Arizona SB 1070 at the U.S. Supreme Court: What it means for the Midwest

DePaul University College of Law Lewis Building Room 241 25 East Jackson Street Chicago, IL

This month the U.S. Supreme Court will hear oral argument in Arizona v. United States regarding the constitutionality of Arizona SB 1070, the notorious “papers please” immigration law that allows local police officers to arrest and question residents simply for “looking” undocumented. The Court's ruling could determine whether states have the right to pass their own immigration laws and in what circumstances state laws may trump federal immigration provisions. The Supreme Court's decision will have ramifications for communities across the United States. 

Media coverage of the change in interpretation of the detention bed quota

April 6, 2015

"The number of immigrants being held in detention centers across the U.S. is the lowest it’s been in nearly a decade, possibly signaling a change in a federal mandate called a 'bed quota.'" NIJC's policy director, Royce Benstein Murray, spoke to the press about why immigration detention should be used only as a last resort and how a different interpretation of the detention bed quota could result in the U.S. detaining fewer individuals unneccesarily.

Texas Federal Court Rules in Favor of 2012 Deportation Relief Programs

April 8, 2015
Fifth Circuit Sets Promising Precedent for Pending Ruling on Immigration Executive Action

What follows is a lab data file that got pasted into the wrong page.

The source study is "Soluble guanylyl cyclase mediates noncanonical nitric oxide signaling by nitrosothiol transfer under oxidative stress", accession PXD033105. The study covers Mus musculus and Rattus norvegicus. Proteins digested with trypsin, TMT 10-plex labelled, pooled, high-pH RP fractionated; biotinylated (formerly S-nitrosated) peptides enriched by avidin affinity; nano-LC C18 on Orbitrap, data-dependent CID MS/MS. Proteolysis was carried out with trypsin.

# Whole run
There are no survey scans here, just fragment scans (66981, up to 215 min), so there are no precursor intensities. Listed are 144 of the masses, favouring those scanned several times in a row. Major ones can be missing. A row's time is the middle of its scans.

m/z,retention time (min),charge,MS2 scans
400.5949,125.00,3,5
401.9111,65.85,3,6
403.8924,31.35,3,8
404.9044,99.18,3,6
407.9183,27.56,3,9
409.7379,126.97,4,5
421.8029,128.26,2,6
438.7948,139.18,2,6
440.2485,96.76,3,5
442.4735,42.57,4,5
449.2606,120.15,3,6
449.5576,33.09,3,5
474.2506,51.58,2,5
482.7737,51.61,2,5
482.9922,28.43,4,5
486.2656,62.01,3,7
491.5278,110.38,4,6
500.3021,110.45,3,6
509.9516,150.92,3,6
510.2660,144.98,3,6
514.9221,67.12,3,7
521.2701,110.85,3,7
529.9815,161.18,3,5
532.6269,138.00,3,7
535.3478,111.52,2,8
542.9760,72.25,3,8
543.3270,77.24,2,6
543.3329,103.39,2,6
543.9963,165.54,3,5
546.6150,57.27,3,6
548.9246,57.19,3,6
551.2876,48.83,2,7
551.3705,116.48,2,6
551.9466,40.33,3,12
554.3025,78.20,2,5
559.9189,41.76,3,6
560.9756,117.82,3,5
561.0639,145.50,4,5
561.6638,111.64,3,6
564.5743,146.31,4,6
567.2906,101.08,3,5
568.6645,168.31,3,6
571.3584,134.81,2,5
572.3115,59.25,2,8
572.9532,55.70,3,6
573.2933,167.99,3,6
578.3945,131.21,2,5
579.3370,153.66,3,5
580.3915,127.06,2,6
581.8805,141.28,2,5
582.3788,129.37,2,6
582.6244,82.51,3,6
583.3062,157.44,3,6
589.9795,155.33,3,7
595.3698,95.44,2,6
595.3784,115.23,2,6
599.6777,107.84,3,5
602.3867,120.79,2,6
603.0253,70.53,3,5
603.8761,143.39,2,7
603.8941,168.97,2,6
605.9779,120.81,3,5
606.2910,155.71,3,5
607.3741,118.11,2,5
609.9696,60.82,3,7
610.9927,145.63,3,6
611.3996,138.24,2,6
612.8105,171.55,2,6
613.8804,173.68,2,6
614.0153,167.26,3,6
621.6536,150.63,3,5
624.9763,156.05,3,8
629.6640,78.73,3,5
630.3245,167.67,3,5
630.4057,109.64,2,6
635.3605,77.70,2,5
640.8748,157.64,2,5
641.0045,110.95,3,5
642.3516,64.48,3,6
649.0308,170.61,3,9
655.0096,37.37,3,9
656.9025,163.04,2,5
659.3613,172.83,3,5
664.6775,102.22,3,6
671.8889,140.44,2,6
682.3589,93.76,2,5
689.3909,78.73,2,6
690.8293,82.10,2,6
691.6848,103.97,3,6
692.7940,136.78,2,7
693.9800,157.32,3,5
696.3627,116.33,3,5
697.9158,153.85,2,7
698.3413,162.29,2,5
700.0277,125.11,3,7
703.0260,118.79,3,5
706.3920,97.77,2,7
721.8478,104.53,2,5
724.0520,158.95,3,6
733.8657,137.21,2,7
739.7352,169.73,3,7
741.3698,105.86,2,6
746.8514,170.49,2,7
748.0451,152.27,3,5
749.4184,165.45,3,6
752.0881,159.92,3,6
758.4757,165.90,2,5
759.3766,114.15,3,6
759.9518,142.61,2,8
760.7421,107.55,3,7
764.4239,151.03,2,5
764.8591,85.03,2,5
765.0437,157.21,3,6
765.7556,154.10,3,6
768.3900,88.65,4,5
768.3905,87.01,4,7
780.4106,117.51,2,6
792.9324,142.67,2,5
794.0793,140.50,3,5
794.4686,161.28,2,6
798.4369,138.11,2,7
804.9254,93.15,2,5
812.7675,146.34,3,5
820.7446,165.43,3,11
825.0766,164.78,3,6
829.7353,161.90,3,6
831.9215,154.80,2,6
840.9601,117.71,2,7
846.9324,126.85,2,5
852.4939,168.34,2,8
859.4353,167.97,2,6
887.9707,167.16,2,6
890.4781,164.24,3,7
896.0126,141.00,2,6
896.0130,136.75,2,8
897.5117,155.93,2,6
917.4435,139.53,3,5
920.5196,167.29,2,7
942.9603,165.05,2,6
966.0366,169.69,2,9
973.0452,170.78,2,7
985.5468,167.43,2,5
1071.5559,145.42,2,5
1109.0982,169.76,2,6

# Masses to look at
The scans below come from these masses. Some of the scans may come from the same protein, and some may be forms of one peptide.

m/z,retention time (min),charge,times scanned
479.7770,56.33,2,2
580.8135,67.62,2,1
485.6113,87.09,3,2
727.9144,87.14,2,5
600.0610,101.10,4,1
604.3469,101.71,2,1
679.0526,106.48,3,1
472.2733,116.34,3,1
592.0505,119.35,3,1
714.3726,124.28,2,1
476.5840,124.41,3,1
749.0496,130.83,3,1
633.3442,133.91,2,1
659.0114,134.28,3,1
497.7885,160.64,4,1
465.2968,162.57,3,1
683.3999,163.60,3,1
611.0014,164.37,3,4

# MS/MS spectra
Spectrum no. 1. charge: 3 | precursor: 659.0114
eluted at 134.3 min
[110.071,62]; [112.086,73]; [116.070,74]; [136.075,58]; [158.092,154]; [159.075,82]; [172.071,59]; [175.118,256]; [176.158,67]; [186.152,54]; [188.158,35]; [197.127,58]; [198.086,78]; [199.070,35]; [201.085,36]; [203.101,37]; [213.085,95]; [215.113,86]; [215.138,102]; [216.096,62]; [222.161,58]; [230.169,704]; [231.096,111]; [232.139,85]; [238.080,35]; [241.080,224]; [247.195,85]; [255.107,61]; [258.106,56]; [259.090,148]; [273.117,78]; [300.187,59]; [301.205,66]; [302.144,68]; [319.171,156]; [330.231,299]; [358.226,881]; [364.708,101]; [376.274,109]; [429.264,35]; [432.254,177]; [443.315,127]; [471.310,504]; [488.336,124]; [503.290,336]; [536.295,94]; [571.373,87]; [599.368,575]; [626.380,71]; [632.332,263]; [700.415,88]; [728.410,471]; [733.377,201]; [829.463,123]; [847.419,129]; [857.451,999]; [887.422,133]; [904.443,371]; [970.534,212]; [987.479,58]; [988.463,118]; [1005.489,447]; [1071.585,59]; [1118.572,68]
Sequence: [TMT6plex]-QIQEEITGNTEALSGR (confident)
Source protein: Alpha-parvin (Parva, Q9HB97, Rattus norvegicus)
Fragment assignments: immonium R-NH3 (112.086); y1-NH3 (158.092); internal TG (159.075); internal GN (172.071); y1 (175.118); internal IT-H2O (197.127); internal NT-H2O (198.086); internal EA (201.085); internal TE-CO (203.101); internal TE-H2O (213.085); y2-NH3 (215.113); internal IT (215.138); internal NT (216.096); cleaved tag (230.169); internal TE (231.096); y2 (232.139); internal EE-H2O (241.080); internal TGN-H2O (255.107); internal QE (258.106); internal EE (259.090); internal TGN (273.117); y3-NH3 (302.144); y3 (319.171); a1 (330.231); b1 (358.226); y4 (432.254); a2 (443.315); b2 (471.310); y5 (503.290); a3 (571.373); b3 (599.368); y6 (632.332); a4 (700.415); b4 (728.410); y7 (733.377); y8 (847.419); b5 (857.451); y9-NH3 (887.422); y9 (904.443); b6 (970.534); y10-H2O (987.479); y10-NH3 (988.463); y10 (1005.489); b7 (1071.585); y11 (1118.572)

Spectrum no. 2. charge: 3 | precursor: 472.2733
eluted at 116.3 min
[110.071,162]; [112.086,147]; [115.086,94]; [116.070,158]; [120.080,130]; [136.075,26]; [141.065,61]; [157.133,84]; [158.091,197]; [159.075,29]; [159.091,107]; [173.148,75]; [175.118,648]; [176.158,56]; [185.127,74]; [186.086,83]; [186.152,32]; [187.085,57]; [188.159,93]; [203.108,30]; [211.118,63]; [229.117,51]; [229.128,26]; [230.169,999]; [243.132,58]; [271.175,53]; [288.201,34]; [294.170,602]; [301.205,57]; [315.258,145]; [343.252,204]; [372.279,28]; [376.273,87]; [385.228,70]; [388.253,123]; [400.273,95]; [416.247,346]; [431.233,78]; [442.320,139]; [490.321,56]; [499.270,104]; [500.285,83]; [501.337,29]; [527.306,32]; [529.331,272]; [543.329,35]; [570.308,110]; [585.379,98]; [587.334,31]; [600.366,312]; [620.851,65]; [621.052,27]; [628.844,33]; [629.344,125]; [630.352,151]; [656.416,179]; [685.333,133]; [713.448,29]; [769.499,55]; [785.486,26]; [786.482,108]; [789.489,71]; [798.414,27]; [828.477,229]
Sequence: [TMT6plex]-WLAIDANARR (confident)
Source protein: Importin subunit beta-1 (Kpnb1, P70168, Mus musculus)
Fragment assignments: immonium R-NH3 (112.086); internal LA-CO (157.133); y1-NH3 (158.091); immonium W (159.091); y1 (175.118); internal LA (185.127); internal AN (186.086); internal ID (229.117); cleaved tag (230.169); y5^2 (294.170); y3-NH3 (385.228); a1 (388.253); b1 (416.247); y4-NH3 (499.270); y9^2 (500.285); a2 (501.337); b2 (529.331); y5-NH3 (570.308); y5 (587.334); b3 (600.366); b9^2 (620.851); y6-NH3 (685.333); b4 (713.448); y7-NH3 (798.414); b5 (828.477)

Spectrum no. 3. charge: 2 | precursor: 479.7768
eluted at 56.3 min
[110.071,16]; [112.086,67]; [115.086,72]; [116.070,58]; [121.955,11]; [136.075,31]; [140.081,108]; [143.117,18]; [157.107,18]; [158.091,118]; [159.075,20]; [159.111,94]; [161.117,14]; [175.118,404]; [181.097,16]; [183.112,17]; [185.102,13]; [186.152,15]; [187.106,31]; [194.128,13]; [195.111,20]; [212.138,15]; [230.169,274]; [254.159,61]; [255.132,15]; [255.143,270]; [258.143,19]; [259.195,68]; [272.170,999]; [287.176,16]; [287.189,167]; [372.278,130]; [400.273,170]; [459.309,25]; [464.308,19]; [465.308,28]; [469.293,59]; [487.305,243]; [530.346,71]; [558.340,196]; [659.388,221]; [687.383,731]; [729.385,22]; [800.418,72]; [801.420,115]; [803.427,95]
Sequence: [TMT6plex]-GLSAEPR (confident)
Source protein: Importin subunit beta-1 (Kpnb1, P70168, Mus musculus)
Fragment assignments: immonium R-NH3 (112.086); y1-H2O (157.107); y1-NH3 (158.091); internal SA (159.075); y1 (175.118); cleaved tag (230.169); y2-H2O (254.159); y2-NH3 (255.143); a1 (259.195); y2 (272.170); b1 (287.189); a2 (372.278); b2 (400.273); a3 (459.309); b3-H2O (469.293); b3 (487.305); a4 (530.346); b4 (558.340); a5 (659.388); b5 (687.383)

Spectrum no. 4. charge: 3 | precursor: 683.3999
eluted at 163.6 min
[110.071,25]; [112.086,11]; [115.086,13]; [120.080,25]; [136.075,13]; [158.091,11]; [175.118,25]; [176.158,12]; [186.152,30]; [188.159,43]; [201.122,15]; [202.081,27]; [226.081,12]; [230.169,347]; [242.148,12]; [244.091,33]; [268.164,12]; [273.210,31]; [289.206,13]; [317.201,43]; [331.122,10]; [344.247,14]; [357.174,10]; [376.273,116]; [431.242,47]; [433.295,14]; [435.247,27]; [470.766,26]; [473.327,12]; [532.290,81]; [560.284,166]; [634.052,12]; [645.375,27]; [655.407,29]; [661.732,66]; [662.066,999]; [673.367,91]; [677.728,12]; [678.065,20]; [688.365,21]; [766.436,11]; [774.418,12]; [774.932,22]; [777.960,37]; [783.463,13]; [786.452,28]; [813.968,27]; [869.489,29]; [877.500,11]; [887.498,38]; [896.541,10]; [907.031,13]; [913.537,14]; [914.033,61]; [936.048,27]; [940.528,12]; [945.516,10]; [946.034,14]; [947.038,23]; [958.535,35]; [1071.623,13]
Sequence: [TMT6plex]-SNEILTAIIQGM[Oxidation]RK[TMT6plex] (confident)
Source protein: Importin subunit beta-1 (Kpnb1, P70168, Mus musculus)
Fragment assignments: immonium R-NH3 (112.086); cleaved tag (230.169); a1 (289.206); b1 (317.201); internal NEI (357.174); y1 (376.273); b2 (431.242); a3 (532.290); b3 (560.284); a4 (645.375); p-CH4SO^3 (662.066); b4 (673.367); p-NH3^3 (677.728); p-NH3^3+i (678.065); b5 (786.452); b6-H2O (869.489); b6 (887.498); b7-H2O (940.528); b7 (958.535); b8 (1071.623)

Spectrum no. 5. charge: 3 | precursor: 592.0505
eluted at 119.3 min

The National Immigrant Justice Center (NIJC) welcomes this week’s ruling from a federal appeals court in Texas, which reiterated that the Department of Homeland Security has broad discretion in how it enforces federal immigration law.

NIJC Calls on IL Governor Rauner to Restore Funding for Immigrant Services

April 6, 2015

Cuts Hurt Families, Deprive Illinois Residents of Immigration’s Fiscal Benefits

Statement by Mary Meg McCarthy, Executive Director, Heartland Alliance’s National Immigrant Justice Center

The Untold Stories of Children Fleeing Central America

Upon getting off the train at the Mexico-Arizona border, 16-year-old Carlos*, his father, and a group of nine other adults were kidnapped by members of a drug cartel.

Court-Ordered Halt to Obama’s Unlawful Family Detention Practices Is an Opportunity to Expand Alternatives to Detention Programs

February 24, 2015

Statement by Mary Meg McCarthy, Executive Director, National Immigrant Justice Center

Obama Administration Moves to Reverse Texas Immigration Ruling; Seeks to Keep Families Together, Reduce Hardships

February 20, 2015

Statement by Mary Meg McCarthy, Executive Director, Heartland Alliance’s National Immigrant Justice Center

Families, DAPA, and the War on Drugs

A reflection on the war on drugs, and its impact on families. For the past five years, I have been working with Ana*, who has been a lawful permanent resident in the United States for more than 28 years.

When it comes to U.S. Presidents and Deportations, Their Records Speak for Themselves

Since 2009, President Obama has deported more than 2.3 million people, nearly as many individuals as a century’s worth of presidents:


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